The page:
19. Regarding what you said, Devorah, at 9:10 AM "Not motivated, but lacking faith in this area. It's the first thing every Diaspora Jew says. How will I make parnassah? And too often it's not even about adequate parnassah but the same parnassah they are accustomed to." I agree with you on that last point you said. Regarding the people that don't want to make aliyah because they don't want to part with their fancy cars and houses and fancy lifestyle, for sure that's a wrong attitude for them to have. And even the people that aren't crazy rich, but don't want to make aliyah because of a few trivial things that they'll lack in Israel, I also agree that that's a bad attitude to have.

    However, I don't think Rabbi Reuven was addressing those sorts of people in his shiur. I think he was talking about people who really genuinely don't have enough money to move to Israel or people who really haven't found a way to get a decent job in Israel or someone whose spouse doesn't want to move to Israel. It doesn't say anywhere in the Torah that one is obligated to come to Israel even though he knows that as of yet he has no way of making money there. It's not like money is gonna miraculously fall down from heaven into his backyard once he makes aliyah. Hashem never made such a guarantee. There's a concept in Judaism of hishtadlus, I.e, that Hashem expects every person to make an effort to make money, as well as to make an effort in other areas of life. No one ever said that you're obligated to move to Israel if that means your kids will be crying from starvation and their stomachs will be caved in. If this wasn't what you were saying then please clarify to me what you were in fact saying.

    Now, make no mistake, I'm not saying necessarily that the majority of Jews or even close to that would fall under that category of people who genuinely don't yet have a way to make money in Israel. I don't know what the percentage is but that's not the point, the point is that whatever that percentage is, whether it's 30% of jews or 10% or even less, it's only those Jews that Rabbi Reuven was addressing in his shiur, not one jew more and not one jew less. He wasn't discouraging making aliyah in general, he was just discouraging it for that percentage of jews that don't have a way of making money there or people whose spouses don't want to move, whatever that percentage is.

    By the way, Devorah, I do think you're doing amazing work over here on your blog spreading Torah and the real truth. I've gained a lot from all you've written and especially deep yearning for Mashiach, so for all that I thank you and I express yasher koach to you. I just think that Rabbi Reuven was not wrong in what he said over here.

  20. Unknown, anyone can go listen to the entire 2+ hr lecture and draw their own conclusions, and for those who don't want to make this investment of time can get right to the crux of the matter that most concerns me and that is the complete redefinition of "aliyah" that no one has ever heard before now. It's completely made up.

    Quoting verbatim...

    This [spiritual] type of aliyah is guaranteed to work. All you have to do is commit - commit a certain amount of time, commit a certain amount of money, commit a certain amount of effort to make sure that helping other Jews do teshuvah is a serious part of your life. That is the greatest type of aliyah a person can do because that type of aliyah is guaranteed to work. (2:06:14)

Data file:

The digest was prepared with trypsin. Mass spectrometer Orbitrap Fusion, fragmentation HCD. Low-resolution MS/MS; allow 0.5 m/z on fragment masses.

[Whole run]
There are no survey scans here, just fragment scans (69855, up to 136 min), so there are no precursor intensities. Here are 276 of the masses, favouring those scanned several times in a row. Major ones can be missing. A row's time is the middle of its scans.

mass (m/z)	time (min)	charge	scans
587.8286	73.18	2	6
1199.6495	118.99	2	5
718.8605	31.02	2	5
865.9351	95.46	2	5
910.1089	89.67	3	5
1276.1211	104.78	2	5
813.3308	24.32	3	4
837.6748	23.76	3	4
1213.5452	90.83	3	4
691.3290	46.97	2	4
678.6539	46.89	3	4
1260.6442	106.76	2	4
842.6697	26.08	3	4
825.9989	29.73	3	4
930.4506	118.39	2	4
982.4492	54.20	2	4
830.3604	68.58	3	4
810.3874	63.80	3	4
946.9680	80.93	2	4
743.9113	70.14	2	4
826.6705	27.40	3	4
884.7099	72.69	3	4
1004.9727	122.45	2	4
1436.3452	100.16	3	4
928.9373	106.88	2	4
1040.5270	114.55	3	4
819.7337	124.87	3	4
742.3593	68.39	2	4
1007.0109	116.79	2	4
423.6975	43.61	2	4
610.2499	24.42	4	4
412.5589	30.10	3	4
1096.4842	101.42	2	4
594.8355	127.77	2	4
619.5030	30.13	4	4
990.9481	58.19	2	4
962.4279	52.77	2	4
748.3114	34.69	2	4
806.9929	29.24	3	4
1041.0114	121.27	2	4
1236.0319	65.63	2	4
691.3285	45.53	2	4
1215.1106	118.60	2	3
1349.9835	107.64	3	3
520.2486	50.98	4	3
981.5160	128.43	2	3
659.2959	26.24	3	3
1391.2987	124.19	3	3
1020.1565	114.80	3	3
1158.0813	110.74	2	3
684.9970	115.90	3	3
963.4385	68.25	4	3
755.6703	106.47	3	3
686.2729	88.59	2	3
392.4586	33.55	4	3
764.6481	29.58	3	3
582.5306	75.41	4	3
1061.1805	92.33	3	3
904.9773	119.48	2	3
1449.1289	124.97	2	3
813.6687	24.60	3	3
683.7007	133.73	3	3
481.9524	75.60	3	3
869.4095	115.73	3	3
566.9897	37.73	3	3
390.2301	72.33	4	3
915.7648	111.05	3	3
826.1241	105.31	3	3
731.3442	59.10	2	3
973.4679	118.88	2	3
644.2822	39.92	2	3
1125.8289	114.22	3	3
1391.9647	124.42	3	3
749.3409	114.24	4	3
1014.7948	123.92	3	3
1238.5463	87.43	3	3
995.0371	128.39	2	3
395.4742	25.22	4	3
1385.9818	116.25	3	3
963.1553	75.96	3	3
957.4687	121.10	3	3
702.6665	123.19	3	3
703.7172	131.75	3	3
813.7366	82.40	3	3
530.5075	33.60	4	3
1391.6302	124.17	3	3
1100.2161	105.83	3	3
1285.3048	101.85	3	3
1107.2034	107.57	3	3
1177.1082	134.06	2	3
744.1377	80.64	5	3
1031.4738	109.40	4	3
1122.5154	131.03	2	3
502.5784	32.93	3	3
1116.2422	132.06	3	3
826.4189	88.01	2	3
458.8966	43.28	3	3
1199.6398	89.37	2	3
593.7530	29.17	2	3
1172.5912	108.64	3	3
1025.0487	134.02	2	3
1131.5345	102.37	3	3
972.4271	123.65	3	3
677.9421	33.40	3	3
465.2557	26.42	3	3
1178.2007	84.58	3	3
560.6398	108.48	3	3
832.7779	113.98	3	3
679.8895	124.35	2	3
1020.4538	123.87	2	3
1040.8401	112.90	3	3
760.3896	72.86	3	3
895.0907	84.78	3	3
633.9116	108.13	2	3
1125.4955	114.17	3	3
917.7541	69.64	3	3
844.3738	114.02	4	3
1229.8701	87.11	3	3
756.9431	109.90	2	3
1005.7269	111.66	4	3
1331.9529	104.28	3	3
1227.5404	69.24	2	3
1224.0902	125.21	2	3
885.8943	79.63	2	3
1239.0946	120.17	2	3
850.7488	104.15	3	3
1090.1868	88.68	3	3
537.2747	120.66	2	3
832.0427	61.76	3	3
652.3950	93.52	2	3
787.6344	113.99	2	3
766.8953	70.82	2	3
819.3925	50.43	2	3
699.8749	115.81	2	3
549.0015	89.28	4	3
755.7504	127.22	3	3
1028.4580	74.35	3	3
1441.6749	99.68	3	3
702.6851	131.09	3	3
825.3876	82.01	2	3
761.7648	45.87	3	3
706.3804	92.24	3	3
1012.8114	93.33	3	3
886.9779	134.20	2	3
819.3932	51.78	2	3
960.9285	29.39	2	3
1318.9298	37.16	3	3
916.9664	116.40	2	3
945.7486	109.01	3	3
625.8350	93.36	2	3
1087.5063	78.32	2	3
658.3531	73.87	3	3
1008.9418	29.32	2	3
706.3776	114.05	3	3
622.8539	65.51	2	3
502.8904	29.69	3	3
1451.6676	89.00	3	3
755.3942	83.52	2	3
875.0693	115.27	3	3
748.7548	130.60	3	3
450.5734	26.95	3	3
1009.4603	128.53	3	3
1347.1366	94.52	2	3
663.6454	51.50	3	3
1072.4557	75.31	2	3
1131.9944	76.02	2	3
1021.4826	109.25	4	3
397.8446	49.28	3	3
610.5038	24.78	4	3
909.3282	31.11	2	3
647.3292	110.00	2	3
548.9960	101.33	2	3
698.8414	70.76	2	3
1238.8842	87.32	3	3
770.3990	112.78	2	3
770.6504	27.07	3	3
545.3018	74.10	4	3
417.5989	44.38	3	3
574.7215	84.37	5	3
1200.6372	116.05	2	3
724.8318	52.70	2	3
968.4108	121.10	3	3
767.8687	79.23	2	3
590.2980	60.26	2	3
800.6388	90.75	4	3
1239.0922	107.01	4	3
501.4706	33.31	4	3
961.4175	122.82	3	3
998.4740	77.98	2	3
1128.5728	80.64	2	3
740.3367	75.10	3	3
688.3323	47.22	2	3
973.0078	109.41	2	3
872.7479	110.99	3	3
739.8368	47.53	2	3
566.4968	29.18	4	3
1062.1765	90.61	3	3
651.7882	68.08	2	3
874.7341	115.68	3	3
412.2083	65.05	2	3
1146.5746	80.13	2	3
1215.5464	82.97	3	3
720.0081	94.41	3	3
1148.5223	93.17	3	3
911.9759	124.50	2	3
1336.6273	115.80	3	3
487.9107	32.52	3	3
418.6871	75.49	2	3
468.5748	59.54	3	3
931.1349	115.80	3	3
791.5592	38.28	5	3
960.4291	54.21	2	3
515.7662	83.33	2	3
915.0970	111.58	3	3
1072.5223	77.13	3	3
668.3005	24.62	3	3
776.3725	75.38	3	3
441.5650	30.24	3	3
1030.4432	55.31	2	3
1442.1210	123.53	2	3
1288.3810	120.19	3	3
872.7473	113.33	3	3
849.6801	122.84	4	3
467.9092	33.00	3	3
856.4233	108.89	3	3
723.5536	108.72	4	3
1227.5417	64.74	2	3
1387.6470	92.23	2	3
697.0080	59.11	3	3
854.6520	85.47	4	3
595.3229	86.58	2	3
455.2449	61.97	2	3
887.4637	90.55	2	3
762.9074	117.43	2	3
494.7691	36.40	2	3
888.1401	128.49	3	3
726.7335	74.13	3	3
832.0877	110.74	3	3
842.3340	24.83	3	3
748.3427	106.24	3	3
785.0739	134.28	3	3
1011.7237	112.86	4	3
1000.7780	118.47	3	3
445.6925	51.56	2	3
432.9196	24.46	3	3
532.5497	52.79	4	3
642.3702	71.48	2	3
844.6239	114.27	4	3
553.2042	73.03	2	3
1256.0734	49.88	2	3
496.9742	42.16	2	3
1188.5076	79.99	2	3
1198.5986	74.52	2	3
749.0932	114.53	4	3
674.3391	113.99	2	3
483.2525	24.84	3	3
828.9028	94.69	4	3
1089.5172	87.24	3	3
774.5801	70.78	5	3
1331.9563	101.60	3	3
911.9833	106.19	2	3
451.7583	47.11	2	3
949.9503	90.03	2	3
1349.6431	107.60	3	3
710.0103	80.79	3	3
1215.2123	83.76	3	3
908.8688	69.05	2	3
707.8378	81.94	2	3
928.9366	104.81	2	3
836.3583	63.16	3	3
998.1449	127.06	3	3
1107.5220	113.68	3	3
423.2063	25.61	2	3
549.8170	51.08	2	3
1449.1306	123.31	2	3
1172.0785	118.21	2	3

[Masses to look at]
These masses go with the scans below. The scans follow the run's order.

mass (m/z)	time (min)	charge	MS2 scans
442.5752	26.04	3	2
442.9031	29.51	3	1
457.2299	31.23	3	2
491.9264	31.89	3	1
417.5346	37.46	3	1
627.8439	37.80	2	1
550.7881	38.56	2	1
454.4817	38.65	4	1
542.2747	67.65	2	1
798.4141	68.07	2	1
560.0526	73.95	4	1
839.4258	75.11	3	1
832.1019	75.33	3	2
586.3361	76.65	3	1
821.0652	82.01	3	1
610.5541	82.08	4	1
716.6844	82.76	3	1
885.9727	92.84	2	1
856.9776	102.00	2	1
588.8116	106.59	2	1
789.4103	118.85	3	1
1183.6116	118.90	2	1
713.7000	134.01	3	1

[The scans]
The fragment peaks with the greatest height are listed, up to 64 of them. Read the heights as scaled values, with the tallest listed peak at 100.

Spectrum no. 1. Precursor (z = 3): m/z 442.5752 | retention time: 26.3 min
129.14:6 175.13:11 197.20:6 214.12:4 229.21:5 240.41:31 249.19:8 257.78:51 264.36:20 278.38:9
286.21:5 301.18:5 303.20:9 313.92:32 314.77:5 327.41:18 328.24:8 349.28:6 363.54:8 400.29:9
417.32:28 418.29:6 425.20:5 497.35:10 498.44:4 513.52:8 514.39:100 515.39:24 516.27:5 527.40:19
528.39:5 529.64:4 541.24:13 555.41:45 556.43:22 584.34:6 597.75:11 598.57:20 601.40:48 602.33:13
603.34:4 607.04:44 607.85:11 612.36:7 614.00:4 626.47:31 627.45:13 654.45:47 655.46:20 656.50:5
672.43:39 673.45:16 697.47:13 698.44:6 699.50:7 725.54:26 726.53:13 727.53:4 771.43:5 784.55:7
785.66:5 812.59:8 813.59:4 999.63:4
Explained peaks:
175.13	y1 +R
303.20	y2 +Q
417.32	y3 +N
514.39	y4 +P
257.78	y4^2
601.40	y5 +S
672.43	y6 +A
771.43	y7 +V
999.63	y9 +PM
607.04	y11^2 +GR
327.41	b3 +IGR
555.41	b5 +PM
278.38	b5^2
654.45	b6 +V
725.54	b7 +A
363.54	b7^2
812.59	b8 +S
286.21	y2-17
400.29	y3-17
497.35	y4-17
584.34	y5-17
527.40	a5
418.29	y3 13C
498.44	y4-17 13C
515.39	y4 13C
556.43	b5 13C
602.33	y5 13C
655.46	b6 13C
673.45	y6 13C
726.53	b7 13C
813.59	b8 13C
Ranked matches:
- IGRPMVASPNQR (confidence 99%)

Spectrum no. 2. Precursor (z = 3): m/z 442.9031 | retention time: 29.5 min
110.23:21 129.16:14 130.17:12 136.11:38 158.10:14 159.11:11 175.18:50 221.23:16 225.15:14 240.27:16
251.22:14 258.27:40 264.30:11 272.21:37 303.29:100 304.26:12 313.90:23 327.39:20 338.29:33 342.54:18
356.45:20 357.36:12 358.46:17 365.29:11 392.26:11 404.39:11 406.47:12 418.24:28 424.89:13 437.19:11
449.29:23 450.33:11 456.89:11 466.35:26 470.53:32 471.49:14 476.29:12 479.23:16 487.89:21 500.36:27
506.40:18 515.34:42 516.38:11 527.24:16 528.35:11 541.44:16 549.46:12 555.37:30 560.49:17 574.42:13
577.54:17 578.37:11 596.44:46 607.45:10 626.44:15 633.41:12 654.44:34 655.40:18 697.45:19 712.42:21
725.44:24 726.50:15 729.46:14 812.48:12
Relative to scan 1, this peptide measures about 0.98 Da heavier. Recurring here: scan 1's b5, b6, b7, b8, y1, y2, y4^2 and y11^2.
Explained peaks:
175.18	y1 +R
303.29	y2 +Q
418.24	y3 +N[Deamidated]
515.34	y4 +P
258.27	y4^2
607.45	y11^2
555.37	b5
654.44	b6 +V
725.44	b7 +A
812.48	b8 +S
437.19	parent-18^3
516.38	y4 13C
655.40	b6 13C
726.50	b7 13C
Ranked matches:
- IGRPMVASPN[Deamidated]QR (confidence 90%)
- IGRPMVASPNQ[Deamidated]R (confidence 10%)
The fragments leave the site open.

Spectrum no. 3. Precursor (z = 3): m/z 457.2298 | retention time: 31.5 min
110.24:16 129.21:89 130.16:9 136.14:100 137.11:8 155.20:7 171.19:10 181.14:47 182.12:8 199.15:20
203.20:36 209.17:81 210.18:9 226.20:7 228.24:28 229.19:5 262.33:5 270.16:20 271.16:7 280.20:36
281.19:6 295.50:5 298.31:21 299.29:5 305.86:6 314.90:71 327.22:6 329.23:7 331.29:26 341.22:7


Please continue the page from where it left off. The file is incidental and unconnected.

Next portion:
...HKB"H says, "[If] you do it, I'm gonna help you succeed. And not only am I gonna help you succeed, but on top of that, I'm gonna give you the reward, because you sanctified My Name before the Mashiach came, that means you're gonna have protection. Because you made aliyah - the REAL aliyah - the type of aliyah that Hashem wants, regardless of where you are in the world!

    This is all a lie.

    The Ramban lists aliyah to EY as one of the 613 mitzvot. Beyond saying that, I am not going to waste my time arguing with anybody about a Jew's obligation to live in EY. For those who really love HKB"H, nothing can keep them away. For those who trust HKB"H implicitly, nothing bars their way.

    Unless things have changed, money should not be a barrier to any Jew making aliyah. A completely destitute American Jew has an advantage, he has nothing at all to lose. Once his application has been approved and his eligibility determined, he is given free passage to EY and a free ride to his destination of residence. If they still have absorption centers, everything is provided for the first six months - free insurance, free housing and a stipend for living expenses plus free ulpan to learn Hebrew.

    Applying and arriving and learning the language IS your hishtadlut. It's on Hashem to provide your parnassah, which every human being requires, and whatever was determined for you on Rosh Hashanah is still yours. You have to trust Hashem to forward it to your new address in EY. That's all. You'll learn how to interview for a job and you'll apply and you'll get hired just like you did in America or wherever.

    If it were really so hard to live here, how did the other 6 million Jews succeed? Even more to the point, how do the tens of thousands of illegal immigrants continue to thrive here??? Some of them run their own businesses and their children attend gan in Tel Aviv and speak Hebrew!! Our enemies manage to survive and even thrive here but you doubt Hashem will come through for one of His children?